After I received the assignment for Hellworld, my editor sent me a short note confirming that I was, indeed, a glutton for punishment. This comment was prompted by my cheery willingness to wade deep into the bowels of Dimension’s direct-to-DVD empire, populated almost exclusively by the fearsome specters of franchises past, long since exhausted properties such as The Crow, Dracula, and The Prophecy. That the mighty Hellraiser franchise has fallen into such obvious disrepair is a source of much gnashing of teeth and rending of garments in the horror community.
There’s a part of me, the part well acquainted with the incessant realpolitik of the movie business, that would like nothing better than to cut my losses and move on from such dispiriting ruins. But another part remains eternally hopeful that, despite past disappointments, this faith will be eventually rewarded. As is the nature of fandom, said faith is pretty much inextinguishable, regardless of circumstances and history. Just ask all the poor fools rushing out to buy the new Stones album.
Still, Hellworld, while falling short of Hellraiser (1987) and its first sequels, manages to trump its immediate predecessors. Both 2002’s Hellseeker and this year’s Deader are considerably less than compelling. Hellworld at least feels whole, with few of these films’ plot holes, inconsistencies, and obviously cut corners. The third Hellraiser film to be helmed by director Rick Bota, Hellworld shows he and his crew have learned quite a bit about filming under tight constraints, Dimension’s low budgets being the stuff of legend.
The new film’s premise takes a left turn from the familiar Hellraiser mythos, into the realm of meta-textual irony explored by the Scream series. Here, Hellraiser and its spin-offs — including the (fictional) online RPG from which the movie derives its name — are believed to be fiction. Five friends who seem more than slightly addicted to the game (and who share a terrible secret in their mutual past) receive invitations to a “Hellworld” party, held at a spooky mansion in the country owned by the unnamed host played by Lance Henriksen. Things are not quite what they seem, secrets are revealed, yadda yadda yadda.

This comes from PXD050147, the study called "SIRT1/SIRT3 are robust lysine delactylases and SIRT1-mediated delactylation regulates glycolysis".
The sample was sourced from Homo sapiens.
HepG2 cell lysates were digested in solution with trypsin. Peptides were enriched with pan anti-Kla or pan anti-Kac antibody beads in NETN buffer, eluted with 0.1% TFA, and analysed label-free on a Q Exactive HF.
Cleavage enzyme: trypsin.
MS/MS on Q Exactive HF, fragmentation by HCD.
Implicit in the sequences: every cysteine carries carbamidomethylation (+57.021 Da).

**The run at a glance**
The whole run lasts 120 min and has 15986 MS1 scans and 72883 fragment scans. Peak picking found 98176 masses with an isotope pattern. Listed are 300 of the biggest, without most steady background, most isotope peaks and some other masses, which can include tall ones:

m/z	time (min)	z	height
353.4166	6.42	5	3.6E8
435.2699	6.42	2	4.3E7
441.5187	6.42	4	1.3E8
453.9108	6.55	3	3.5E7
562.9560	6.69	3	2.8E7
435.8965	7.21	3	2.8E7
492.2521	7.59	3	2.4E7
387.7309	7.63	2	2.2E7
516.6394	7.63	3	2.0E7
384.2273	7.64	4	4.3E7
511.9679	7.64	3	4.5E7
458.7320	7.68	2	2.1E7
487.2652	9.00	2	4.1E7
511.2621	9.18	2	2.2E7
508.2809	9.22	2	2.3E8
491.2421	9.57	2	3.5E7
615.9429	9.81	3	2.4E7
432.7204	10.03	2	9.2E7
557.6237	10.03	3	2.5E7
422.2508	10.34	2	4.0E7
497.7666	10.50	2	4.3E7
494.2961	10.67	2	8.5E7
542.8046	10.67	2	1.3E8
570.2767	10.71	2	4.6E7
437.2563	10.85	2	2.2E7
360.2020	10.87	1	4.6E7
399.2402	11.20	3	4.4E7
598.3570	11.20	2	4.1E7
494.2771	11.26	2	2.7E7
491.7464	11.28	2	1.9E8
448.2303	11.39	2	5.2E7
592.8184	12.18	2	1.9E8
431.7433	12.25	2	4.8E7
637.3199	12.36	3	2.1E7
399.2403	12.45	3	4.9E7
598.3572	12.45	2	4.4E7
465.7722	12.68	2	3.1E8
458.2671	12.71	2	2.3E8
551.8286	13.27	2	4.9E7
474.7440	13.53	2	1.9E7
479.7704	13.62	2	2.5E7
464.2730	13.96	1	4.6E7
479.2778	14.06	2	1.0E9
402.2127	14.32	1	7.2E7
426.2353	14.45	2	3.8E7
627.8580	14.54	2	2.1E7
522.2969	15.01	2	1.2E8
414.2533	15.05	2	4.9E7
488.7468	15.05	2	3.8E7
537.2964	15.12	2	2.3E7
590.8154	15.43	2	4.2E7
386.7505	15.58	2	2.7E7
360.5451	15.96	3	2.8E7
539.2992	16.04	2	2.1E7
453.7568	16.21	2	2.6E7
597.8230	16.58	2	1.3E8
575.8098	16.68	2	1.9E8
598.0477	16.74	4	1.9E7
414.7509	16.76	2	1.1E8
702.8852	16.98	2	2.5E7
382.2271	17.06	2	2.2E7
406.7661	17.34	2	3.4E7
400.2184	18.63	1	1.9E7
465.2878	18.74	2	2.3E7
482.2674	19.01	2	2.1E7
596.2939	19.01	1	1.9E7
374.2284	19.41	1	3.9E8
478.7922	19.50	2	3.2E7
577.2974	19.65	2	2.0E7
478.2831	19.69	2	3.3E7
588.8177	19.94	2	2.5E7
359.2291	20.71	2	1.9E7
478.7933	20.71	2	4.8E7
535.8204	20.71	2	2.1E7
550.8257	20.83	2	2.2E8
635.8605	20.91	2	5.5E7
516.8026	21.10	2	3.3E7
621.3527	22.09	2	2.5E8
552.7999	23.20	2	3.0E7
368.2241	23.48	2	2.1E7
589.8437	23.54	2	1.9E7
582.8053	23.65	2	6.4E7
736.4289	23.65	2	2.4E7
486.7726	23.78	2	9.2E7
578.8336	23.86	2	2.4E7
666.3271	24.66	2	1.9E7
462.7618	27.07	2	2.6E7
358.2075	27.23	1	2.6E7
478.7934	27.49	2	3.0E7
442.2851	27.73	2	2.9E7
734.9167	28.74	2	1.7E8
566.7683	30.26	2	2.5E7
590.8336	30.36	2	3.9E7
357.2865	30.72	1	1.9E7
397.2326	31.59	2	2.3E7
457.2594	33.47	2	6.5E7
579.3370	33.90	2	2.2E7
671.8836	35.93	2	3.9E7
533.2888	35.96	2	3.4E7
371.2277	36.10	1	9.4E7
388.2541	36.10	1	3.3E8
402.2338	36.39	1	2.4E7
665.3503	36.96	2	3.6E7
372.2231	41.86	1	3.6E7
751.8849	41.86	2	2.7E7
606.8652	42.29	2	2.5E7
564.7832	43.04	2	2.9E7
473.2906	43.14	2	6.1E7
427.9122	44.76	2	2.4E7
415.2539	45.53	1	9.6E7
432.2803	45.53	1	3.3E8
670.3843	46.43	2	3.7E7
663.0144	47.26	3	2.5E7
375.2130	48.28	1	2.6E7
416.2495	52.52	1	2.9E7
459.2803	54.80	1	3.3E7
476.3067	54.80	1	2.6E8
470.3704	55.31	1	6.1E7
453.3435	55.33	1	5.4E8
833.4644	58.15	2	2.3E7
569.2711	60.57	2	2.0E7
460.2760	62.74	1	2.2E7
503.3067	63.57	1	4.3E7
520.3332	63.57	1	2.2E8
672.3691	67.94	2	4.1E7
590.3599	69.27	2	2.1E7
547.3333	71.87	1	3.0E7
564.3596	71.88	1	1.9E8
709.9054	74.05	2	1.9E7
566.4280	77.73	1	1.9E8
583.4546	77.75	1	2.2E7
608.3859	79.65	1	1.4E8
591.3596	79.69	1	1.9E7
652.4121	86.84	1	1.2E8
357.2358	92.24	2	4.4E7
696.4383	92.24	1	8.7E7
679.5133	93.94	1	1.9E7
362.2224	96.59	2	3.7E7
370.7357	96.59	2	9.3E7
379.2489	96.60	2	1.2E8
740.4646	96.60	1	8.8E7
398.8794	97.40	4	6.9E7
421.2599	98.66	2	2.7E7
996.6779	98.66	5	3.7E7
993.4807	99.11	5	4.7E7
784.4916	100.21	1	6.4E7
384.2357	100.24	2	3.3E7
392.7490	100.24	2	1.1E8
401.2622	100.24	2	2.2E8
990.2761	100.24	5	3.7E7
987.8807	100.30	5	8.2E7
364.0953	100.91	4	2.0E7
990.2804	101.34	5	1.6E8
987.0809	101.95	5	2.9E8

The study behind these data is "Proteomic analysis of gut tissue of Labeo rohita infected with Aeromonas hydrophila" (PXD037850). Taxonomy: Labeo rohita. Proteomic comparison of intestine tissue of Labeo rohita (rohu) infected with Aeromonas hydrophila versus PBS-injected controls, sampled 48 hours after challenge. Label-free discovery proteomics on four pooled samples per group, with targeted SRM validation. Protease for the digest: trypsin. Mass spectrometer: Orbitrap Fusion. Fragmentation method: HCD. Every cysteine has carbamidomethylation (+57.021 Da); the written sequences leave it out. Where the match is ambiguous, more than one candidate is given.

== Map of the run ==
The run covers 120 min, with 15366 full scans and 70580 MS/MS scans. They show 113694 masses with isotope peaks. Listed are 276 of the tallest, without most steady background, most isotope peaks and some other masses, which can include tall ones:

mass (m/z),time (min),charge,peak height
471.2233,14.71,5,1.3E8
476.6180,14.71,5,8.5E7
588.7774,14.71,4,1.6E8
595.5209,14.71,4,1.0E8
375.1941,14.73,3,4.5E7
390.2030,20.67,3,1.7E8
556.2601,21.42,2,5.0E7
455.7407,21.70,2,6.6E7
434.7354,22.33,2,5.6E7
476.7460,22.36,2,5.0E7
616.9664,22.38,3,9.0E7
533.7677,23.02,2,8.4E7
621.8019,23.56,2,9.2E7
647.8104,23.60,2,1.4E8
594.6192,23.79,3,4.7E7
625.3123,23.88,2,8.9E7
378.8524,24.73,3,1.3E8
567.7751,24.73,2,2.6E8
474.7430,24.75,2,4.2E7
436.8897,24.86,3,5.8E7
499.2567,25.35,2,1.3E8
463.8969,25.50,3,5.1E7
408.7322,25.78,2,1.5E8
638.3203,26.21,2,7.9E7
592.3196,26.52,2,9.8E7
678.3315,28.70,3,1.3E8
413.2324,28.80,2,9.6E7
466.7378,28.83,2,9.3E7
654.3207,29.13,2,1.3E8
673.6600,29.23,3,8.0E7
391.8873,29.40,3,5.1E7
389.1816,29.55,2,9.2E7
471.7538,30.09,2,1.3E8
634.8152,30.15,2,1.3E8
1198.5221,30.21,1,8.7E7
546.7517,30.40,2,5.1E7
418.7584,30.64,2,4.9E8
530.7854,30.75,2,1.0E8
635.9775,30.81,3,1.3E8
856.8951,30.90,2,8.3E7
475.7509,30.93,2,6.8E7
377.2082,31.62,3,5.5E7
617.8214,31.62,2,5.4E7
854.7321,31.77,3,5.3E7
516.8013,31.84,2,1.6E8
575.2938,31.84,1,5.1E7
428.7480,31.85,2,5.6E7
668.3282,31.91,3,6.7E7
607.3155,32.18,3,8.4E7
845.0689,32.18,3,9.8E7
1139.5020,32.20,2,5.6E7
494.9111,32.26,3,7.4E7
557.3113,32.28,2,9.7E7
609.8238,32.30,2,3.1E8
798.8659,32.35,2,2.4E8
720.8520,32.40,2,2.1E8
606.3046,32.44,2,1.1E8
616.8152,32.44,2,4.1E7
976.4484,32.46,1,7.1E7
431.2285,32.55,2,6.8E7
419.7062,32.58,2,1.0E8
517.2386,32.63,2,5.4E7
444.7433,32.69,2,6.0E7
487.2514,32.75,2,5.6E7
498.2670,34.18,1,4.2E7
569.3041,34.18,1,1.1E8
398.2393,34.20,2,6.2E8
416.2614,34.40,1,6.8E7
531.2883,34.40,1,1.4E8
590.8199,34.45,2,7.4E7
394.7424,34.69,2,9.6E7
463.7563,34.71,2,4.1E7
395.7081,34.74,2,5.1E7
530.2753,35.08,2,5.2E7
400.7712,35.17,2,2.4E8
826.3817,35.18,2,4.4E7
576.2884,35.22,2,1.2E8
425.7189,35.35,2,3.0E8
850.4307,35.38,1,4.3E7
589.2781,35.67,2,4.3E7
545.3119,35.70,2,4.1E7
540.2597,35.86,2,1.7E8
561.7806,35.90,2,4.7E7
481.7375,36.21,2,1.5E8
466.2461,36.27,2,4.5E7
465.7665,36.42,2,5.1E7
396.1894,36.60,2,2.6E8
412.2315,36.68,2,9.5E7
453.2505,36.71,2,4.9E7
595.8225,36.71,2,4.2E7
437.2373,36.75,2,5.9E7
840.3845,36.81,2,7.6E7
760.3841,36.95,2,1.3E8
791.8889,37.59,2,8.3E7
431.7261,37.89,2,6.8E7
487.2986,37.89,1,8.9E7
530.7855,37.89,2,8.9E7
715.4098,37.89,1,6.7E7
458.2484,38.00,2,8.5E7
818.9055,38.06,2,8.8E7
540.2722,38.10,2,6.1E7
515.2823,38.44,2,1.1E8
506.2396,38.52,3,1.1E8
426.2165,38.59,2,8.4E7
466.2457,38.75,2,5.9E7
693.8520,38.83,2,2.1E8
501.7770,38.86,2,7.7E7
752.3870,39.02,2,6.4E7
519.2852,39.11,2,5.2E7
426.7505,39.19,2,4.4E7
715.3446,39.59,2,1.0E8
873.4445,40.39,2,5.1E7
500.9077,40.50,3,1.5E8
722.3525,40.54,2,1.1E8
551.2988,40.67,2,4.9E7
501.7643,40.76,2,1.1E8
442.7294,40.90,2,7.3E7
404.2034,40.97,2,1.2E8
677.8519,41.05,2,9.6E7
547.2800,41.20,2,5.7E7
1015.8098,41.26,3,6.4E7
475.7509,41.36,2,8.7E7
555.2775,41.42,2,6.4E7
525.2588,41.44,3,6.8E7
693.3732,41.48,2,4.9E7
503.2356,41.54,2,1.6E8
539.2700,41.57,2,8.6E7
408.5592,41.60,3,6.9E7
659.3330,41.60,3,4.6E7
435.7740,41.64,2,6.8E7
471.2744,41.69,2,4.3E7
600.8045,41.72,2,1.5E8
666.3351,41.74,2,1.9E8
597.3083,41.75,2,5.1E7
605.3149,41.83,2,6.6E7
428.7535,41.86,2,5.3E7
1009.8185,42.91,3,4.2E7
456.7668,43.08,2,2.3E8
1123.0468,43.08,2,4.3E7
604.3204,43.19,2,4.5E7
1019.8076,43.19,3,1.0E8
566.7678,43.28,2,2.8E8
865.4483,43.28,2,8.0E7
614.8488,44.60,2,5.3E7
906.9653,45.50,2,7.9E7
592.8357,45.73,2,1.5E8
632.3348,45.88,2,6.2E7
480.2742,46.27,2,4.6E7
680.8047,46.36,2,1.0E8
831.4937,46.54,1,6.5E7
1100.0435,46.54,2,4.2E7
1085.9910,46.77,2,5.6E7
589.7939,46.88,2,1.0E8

And yet, the meta-commentary introduced by the Hellraiser-as-fiction idea goes mostly undeveloped, as does the opportunity to have a laugh at the expense of online RPGs. That the characters are aware of the parameters of the fictional universe in which they supposedly find themselves trapped does not mean that they are any wiser for avoiding what should be obvious traps and diversions. But then again, they don’t know they’re in a horror movie until it’s too late, so they can probably be excused a few boneheaded mistakes.
Of the kids assembled for this ill-fated party, Chelsea (Katheryn Winnick), is the standout. It wouldn’t be Hellraiser without a strong female lead, and Winnick more than proves her mettle. She is beautiful, with obvious star presence and an unforced, confident physicality (in a brief “Behind the Scenes” interview included on the DVD, she reveals she’s a high-level Black Belt of some sort). Why the hell is she doing schlock like Hellworld?
Khary Payton deserves a mention for making the most of a limited part, the “funny” wise-cracking black guy who gets killed in the second reel (come on, I’m hardly giving anything away). He does the voice for Cyborg on the Cartoon Network’s wonderful Teen Titans, which explains why I kept expecting his character to let loose with a furious “Boo-Yah!” and blast Henriksen with a sonic boom. For his part, Henriksen admirably sleepwalks through the film. No offense intended, but how many times have we seen him looking spooky and haggard? He would look haunted in a Busby Berkeley production.
While this is the best made and most enjoyable of the four direct-to-DVD Hellraiser sequels, that’s not saying a lot. The series has completed the awkward transition into generic slasher territory. (Even the once austere and fearsome Pinhead [Doug Bradley] is reduced to pithy one-liners à la Freddy Krueger.) Hellraiser and the first sequel, Hellraiser: Hellbound, (1988) were just plain bizarre in a way that few horror movies had ever approached. There was something ineffably terrifying about Clive Barker’s original notion of the Cenobites, extrapolated from his novella, The Hellbound Heart. These were creatures utterly repulsive, cruel and calculated torturers from a realm beyond our own invested with equal amounts of pseudo-religious symbolism and sado-masochistic titillation. Now they just show up to kill people, usually in particularly uninspired ways. Yawn.
The situation has reached the point where some fans believe Rick Bota to be a plant, placed at Dimension by evangelical groups with the intention of turning the once-fearsome Hellraiser brand into something bland and inoffensive, stripped of all religious overtones. (This ingenious but unlikely idea comes courtesy of the message boards at www.imdb.com.) Barker is supposedly so incensed over what has become of his beloved characters since he lost control over them that he is writing a new novel (with the working title, “The Scarlet Gospel”), with the express purpose of killing off Pinhead once and for all, with a possible film adaptation to follow. All I can say is, while Hellworld is a pretty good generic horror movie, it is an abysmal Hellraiser film.